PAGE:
The cornerstone of any liberal democracy is the right to speak freely, the right to criticize religion or government openly. Islamist lawfare attempts to subvert freedom of speech and of the press run directly counter to the founding principles of the United States wherein free and open discussion provides a crucial bulwark against repression, as in all liberal democracies. Freedom of speech is not an abstraction. It is a critical component of democratic governance that has been won through centuries of sacrifices, and paid for in blood. It is a personal right that no government, lobby group or plaintiff may legitimately curtail. Journalists exercising this right by publishing articles on national security are doing their part to ensure the continued security of the United States and the freedom of its citizens, and they must be protected.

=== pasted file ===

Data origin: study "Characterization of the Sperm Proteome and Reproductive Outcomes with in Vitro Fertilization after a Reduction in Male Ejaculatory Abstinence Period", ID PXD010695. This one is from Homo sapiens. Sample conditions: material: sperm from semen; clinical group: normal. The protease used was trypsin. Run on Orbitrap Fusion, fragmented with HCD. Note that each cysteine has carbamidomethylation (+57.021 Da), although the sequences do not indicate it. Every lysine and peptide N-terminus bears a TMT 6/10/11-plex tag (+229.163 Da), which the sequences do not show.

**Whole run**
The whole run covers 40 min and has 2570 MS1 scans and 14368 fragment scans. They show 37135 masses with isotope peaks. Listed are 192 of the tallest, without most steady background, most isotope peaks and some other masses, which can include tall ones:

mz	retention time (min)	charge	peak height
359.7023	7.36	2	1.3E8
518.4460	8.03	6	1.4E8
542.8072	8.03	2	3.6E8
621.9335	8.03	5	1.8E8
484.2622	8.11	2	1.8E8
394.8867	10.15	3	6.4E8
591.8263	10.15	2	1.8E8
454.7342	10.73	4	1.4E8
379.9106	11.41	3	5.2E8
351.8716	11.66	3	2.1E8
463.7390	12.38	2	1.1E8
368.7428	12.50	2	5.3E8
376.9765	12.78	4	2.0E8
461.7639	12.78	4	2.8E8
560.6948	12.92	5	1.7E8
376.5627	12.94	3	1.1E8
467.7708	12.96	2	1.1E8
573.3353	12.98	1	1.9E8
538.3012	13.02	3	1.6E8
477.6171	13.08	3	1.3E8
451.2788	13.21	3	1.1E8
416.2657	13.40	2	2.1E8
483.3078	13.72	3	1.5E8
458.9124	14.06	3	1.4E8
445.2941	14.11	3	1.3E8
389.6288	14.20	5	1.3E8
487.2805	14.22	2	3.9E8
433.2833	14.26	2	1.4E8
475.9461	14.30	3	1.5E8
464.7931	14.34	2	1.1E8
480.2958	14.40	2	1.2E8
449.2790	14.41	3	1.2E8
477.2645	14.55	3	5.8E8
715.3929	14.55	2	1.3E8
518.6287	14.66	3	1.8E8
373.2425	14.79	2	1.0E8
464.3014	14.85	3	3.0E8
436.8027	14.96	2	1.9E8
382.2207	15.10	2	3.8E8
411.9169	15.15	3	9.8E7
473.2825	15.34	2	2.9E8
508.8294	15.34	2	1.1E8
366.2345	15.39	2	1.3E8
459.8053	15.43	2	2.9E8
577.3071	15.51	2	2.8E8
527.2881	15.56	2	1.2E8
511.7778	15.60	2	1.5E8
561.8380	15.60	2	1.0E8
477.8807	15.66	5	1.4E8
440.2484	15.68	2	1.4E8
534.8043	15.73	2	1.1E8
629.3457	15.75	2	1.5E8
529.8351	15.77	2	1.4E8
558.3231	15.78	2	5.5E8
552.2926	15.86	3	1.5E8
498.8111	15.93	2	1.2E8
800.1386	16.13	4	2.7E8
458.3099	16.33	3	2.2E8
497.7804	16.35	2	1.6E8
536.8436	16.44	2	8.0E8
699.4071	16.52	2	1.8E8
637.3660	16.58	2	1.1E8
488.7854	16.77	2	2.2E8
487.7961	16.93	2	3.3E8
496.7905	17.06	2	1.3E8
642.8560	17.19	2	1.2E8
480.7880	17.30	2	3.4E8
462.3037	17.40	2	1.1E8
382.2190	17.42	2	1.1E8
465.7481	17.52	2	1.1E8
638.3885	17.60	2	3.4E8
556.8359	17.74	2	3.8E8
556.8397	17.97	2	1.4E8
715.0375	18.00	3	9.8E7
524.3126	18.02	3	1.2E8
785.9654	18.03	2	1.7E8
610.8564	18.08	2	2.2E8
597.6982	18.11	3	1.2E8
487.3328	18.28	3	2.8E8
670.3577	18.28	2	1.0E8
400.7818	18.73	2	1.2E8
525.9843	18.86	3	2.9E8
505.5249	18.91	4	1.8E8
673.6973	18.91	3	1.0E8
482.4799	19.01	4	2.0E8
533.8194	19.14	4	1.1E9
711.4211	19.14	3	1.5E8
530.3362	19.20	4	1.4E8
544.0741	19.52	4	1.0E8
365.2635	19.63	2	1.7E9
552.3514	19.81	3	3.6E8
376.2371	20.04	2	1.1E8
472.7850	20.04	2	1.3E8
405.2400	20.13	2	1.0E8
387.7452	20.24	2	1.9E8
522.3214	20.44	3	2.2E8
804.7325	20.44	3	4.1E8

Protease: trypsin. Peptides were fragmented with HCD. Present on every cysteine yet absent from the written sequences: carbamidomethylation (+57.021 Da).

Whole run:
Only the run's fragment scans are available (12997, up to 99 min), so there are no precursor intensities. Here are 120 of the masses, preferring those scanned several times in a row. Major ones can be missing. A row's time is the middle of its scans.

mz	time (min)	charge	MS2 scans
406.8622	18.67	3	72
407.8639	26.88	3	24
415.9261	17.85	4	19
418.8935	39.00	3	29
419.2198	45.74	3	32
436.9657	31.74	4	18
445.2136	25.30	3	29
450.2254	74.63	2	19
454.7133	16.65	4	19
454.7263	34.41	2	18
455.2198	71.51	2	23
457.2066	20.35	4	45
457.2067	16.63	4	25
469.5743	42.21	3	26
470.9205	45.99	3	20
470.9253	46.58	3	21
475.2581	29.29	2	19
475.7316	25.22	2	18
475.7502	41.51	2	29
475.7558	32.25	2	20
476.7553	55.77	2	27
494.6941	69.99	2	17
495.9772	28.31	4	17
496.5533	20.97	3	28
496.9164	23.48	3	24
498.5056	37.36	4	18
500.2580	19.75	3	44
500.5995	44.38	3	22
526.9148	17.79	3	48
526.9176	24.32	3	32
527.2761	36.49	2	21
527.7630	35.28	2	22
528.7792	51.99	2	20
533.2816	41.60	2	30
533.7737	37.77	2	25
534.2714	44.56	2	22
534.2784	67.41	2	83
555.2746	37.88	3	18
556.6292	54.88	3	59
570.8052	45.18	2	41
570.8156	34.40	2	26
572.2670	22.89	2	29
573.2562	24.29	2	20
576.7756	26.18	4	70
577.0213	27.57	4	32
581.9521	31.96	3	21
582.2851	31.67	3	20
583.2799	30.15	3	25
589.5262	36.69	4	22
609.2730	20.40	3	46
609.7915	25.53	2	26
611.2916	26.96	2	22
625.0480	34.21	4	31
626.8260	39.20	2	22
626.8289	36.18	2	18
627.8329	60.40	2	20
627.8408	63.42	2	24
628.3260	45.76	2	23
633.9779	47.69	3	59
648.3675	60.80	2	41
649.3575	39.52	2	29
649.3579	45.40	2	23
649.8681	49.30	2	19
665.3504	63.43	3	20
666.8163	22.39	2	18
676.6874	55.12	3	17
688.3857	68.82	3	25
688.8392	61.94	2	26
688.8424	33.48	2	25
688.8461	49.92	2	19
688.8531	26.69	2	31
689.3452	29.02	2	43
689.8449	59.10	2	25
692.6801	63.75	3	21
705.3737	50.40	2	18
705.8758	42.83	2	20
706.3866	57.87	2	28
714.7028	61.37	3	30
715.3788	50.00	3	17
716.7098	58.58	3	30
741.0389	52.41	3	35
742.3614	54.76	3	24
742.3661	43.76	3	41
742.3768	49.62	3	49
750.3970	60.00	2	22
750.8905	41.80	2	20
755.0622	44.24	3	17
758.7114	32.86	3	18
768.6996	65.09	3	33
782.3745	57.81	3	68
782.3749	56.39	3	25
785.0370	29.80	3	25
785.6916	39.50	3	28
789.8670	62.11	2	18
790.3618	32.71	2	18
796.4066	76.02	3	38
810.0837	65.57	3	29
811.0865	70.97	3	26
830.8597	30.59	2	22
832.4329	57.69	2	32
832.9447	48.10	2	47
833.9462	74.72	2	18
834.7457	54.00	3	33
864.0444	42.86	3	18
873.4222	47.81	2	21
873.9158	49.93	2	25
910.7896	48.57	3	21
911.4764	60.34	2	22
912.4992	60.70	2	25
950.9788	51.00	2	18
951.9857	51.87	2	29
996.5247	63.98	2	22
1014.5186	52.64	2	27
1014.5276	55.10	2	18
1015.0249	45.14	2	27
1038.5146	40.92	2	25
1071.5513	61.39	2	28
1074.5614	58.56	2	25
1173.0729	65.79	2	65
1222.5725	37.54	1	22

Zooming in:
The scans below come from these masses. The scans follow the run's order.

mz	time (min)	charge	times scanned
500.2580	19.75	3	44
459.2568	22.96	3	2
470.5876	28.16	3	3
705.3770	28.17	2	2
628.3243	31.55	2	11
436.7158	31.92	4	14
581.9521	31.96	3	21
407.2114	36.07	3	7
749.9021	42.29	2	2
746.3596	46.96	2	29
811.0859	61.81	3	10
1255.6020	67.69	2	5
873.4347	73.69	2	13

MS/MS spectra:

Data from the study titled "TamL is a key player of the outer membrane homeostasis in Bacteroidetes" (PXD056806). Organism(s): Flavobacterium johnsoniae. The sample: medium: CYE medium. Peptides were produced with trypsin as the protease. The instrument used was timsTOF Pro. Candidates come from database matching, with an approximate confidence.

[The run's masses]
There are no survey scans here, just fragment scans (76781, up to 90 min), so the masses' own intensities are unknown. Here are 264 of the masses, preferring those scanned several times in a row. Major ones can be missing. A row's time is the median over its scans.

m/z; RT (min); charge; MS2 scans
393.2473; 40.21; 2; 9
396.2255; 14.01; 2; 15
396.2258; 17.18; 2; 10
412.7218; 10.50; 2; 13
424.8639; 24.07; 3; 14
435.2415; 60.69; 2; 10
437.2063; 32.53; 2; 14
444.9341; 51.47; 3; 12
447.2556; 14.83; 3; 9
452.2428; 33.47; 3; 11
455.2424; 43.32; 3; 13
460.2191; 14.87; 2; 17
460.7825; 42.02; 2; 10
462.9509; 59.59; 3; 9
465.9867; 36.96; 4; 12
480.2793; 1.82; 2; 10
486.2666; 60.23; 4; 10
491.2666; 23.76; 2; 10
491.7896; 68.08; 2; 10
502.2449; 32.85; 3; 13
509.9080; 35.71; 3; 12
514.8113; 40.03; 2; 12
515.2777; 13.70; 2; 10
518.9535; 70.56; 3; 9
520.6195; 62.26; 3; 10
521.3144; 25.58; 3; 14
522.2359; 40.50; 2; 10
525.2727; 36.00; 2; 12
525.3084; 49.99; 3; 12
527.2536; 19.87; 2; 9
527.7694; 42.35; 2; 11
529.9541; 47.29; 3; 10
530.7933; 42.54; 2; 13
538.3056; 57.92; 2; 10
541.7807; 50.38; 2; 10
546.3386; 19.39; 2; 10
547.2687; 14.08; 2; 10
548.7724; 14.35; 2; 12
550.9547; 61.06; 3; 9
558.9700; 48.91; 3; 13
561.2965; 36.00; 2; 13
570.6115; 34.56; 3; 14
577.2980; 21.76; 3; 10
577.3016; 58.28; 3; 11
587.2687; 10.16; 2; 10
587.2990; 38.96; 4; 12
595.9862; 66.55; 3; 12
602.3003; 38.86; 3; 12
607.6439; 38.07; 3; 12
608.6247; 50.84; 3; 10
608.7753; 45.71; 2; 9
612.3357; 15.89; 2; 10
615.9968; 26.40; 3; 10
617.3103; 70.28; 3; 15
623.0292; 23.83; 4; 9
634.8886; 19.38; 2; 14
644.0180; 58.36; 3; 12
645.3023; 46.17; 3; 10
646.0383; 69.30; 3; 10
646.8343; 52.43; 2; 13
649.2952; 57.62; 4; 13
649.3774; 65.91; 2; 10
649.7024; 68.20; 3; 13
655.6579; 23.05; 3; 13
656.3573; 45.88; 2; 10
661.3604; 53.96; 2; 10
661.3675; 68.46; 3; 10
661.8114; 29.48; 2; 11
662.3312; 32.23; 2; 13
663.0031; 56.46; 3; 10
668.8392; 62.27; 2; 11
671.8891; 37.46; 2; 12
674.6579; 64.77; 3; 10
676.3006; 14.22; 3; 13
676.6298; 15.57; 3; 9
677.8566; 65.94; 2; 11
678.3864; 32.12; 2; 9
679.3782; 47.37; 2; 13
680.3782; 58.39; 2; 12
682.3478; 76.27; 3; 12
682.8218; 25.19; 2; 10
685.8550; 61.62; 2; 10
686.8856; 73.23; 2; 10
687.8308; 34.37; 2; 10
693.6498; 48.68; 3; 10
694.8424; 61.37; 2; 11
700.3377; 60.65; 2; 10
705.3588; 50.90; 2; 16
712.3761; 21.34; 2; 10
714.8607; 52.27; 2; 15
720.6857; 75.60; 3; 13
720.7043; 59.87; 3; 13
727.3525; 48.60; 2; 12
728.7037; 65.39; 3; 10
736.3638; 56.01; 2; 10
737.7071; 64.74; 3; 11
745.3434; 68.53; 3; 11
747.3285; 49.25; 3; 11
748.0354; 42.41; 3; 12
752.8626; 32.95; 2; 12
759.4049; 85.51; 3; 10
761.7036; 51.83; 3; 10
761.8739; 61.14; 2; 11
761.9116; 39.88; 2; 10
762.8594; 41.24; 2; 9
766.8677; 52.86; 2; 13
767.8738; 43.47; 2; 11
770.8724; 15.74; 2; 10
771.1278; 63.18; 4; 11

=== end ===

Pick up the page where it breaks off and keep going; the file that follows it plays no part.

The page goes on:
It is hoped that the information contained herein will work to embolden authors and experts by outlining the legal framework within which they are entitled to operate. This book will demonstrate to those involved in researching or reporting on matters relating to terrorism, terror financing, militant Islam or Shariah their rights under U.S. law. Case examples of previous Islamist lawfare lawsuits, and how to avoid potential lawfare without self-censoring oneself, will be detailed herein, noting the relevant differences between United States and European Law, as well as the various jurisdictional issues posed by Internet publications.

As noted in the preliminary Disclaimer, this book is not, nor is it intended to be, a substitute for the advice of appropriate legal counsel. Nonetheless, it may prove an informative resource for those at risk of being targeted by Islamist lawfare against freedom of speech. For information on the phenomenon of lawfare in general, visit